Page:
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On Abraham Lincoln’s 200th birthday, his namesake park in Hodgenville was bedecked with yellow streamers.
The decor wasn’t part of the festivities, however. The caution tape warned visitors to stay on the sidewalk to reduce the chance of injuries from fallen limbs.
The Abraham Lincoln Birthplace National Historic Site looked like a “war zone” after the Jan. 27 ice storm, said Sandy Brue, chief of interpretation and resource management. It was without electricity and closed for several days as workers cleared the paths of limbs and debris.
The weather plagued the celebration of the Lincoln Bicentennial for the second year. Last year’s national kickoff was canceled due to sleet and ice.
This year’s program, the unveiling of a new Lincoln penny, was planned at the park, but moved to LaRue County High School. It was impossible for the park workers to ready the grounds for the event.
Brue was disappointed in the change – but appreciative of the 1,200 people who attended the ceremony.
“I would have loved to have the programs at the base of the Memorial building – and people all over the grounds on a day like today,” she said.
Feb. 12 brought sunny skies and a swarm of visitors to the birthplace park.
“It has just been bedlam,” said Brue, who arrived at the site at noon after the coin unveiling ceremony. The park provided cake and punch along with the regular tours of the site. Rangers from other parks assisted with the crowd.
“When I got here, there wasn’t a parking place,” she said. “Kids have been sitting all over the ground, eating birthday cake.”
A busload of Wisconsin tourists, on their way home from Florida, stopped by the park.
“They were just thrilled to be able to be here (on Lincoln’s birthday),” she said.
Numerous children signed up for the park’s Jr. Ranger program and received an activity book designed by education specialist Steve Brown.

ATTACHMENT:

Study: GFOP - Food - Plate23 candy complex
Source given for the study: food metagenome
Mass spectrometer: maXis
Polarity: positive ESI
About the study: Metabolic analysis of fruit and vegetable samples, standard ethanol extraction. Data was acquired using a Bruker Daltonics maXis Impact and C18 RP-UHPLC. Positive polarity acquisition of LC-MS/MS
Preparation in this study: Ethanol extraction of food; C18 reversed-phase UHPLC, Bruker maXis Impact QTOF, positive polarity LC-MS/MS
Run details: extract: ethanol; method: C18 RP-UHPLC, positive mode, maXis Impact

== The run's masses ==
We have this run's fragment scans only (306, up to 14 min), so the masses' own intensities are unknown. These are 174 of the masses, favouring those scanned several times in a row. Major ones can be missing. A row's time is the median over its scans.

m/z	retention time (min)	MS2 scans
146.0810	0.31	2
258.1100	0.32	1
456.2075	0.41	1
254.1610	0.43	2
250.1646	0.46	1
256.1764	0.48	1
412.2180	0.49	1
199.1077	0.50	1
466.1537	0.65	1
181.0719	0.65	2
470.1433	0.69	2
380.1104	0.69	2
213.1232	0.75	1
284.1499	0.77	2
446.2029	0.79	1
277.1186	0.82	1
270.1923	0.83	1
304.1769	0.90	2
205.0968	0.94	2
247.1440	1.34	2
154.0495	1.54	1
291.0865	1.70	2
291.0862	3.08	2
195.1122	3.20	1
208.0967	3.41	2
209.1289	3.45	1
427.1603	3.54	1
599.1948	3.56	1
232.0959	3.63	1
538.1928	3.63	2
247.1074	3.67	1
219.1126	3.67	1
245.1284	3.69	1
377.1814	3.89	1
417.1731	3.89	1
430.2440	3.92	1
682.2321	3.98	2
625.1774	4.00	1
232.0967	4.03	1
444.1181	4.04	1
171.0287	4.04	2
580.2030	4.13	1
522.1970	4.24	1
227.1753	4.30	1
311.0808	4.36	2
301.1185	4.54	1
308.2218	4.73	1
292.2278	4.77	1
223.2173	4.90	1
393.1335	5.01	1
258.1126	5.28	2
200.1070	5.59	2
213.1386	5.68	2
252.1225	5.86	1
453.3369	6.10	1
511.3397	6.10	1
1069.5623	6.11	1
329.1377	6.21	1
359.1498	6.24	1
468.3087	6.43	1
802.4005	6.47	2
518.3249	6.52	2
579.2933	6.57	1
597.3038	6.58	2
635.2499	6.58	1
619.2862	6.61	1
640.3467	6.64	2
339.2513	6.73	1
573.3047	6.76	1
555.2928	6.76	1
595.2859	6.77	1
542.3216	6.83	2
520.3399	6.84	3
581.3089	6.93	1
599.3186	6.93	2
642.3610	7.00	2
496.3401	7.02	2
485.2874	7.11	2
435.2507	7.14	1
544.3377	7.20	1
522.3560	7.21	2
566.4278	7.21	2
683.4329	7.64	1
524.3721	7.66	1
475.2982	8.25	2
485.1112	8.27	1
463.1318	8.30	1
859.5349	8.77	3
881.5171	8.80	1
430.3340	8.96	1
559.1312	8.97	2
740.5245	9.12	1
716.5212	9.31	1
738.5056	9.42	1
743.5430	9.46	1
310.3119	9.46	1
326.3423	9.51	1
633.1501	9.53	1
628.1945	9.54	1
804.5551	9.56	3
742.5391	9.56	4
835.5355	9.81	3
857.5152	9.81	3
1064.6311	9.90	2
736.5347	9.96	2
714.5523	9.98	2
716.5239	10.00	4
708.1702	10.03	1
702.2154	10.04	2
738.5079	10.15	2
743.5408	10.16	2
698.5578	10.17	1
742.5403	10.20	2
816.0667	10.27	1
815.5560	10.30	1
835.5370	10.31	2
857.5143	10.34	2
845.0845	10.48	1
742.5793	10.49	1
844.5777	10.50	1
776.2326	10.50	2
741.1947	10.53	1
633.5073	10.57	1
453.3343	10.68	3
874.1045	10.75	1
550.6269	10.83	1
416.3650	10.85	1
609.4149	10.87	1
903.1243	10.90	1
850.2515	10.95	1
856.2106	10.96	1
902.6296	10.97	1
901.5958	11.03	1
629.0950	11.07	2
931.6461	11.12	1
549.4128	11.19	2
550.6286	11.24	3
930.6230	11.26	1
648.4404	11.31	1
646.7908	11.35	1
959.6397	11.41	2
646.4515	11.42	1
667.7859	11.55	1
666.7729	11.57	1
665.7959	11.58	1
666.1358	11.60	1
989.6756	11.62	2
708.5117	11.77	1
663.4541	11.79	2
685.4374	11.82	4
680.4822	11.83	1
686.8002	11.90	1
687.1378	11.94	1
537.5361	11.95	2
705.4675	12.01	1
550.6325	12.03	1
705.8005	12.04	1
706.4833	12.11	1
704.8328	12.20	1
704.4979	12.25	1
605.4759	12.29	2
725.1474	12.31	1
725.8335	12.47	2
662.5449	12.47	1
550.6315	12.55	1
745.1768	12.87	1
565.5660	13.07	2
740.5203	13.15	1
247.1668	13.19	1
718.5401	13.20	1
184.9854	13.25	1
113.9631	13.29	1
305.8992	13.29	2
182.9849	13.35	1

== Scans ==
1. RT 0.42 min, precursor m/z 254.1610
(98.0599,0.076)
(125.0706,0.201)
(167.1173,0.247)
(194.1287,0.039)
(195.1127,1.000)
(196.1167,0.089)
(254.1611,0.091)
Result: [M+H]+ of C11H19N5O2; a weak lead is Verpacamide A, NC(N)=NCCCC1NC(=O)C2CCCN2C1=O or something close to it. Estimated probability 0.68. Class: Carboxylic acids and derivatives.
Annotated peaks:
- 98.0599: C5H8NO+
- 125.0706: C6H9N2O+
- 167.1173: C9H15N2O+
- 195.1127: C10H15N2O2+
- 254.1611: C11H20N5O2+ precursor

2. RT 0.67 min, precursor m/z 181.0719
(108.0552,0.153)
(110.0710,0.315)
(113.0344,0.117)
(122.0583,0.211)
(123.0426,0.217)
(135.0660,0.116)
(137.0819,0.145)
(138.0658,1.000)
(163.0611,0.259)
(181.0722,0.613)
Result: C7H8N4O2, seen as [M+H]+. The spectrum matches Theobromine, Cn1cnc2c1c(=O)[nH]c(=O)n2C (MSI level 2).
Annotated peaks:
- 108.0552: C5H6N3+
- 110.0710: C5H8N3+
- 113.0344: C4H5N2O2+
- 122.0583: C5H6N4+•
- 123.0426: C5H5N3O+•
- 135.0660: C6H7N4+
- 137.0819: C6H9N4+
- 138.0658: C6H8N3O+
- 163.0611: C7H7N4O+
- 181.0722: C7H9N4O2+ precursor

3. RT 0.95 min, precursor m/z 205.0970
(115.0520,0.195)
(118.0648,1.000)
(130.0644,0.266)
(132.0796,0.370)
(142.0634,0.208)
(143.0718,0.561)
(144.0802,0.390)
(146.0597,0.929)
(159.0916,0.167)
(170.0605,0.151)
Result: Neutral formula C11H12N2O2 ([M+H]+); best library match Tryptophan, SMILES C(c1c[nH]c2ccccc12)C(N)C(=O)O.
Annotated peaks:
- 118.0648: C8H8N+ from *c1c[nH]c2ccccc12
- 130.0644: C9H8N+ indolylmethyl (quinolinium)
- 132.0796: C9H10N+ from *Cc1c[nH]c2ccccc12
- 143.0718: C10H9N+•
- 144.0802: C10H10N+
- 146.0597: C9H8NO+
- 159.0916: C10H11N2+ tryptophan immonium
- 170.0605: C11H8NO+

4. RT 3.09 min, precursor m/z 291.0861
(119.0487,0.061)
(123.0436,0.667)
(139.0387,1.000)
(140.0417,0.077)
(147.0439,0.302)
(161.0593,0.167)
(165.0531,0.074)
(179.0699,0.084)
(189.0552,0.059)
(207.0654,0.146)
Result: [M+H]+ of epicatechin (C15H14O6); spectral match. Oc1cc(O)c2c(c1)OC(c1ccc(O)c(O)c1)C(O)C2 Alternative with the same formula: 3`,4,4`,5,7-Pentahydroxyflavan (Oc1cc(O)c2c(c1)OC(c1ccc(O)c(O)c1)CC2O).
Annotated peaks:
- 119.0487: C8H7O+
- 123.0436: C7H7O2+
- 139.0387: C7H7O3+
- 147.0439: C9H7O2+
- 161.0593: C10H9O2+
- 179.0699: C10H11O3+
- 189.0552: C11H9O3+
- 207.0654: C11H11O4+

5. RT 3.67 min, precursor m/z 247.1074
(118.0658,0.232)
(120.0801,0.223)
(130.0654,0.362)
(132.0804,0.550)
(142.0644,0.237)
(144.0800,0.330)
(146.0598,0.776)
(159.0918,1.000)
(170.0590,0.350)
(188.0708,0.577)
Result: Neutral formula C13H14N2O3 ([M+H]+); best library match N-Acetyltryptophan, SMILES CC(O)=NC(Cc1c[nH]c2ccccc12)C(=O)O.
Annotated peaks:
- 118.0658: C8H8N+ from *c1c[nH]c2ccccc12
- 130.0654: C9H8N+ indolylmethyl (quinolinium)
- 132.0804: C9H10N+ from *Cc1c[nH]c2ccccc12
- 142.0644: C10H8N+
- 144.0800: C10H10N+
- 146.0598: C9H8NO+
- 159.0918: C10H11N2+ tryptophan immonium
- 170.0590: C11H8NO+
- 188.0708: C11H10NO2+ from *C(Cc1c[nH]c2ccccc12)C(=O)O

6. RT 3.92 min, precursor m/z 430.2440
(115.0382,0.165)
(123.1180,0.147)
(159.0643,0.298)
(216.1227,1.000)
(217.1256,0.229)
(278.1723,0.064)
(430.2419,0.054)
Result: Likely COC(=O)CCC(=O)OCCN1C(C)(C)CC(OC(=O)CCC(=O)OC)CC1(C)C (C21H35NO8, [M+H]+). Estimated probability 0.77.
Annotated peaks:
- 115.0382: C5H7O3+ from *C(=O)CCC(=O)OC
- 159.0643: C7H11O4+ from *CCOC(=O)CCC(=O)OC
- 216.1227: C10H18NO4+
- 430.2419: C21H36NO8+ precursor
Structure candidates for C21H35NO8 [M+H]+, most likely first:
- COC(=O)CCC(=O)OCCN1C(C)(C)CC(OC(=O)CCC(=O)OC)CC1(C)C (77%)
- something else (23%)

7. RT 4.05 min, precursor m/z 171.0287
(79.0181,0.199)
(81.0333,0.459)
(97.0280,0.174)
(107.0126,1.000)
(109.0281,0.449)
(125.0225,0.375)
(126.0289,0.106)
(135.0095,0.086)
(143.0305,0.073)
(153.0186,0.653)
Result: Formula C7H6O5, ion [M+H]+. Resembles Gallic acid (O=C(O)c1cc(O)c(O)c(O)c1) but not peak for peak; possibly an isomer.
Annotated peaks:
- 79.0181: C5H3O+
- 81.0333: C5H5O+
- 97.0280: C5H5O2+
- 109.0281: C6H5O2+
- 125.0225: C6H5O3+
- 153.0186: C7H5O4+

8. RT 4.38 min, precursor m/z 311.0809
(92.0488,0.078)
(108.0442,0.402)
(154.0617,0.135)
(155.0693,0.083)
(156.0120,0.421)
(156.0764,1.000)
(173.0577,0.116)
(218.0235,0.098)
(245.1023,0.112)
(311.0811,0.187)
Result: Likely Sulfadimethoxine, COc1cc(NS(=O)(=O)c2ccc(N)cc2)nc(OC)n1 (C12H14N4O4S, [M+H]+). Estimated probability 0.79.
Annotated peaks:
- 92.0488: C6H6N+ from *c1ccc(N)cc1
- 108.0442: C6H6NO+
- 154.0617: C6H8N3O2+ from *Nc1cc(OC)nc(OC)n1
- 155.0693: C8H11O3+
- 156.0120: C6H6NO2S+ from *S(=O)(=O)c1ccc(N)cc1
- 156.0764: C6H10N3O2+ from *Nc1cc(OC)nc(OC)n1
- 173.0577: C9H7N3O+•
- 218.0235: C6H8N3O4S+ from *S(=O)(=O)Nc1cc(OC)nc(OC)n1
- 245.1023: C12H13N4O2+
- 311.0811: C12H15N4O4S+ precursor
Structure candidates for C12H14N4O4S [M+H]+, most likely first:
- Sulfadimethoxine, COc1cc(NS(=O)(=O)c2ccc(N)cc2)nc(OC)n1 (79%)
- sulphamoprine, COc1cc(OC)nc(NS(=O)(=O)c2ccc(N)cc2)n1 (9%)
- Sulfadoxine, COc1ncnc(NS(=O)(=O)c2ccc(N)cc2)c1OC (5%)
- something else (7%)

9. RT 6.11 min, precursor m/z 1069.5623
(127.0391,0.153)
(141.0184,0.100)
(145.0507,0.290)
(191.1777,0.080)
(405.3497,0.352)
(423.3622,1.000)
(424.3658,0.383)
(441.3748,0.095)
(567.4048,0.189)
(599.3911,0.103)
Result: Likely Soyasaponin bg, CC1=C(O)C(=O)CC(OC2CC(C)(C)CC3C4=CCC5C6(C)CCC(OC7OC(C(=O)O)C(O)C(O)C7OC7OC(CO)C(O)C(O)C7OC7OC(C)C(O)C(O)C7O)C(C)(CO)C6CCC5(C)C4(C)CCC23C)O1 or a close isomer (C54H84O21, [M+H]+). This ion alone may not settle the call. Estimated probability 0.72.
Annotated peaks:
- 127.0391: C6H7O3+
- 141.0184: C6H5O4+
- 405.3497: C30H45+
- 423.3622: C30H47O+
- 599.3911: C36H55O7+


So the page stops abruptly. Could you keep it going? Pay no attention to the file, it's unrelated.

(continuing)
Jill Kraft and her four children drove to the park from their home in Owsley County to celebrate the 12th. The children are homeschooled and “wanted to take advantage of the educational opportunity,” Kraft said. Her two daughters checked out the Jr. Ranger book in the visitor’s center while her sons looked over other exhibits. They also had their photo made with a Lincoln presenter.
The family wasn’t aware of the other downtown Hodgenville programs, she said.
Another visitor, James Stillwell of Lexington, stood on the steps to the Memorial building and gazed at the temple that houses the symbolic birthplace cabin.
“I’ve been a Lincoln fanatic all my life,” said Stillwell, who took off work to attend every bicentennial event in Hodgenville that day. “I even share a birthday with Mary Todd.”
Sam Gardner of Clarksville, Ind., brought his granddaughters Sarah and Elizabeth to the park for the celebration.
“It’s his birthday,” Gardner said. “What better time to do it?”
Before the trip to Hodgenville, the girls thought Lincoln was born in Indiana.
Gardner said he is a long-time Lincoln fan.
“It’s always amazed me he grew up in this type of situation and ended up really changing our part of the world in ways I can’t even describe,” Gardner said.
“He changed history,” Sarah added.
The Lincoln boyhood cabin at Knob Creek was to be dedicated Feb. 12 also; however, the park was not open to visitors due to the storm. That ceremony will be planned for later in the year, possibly July 4, said Brue.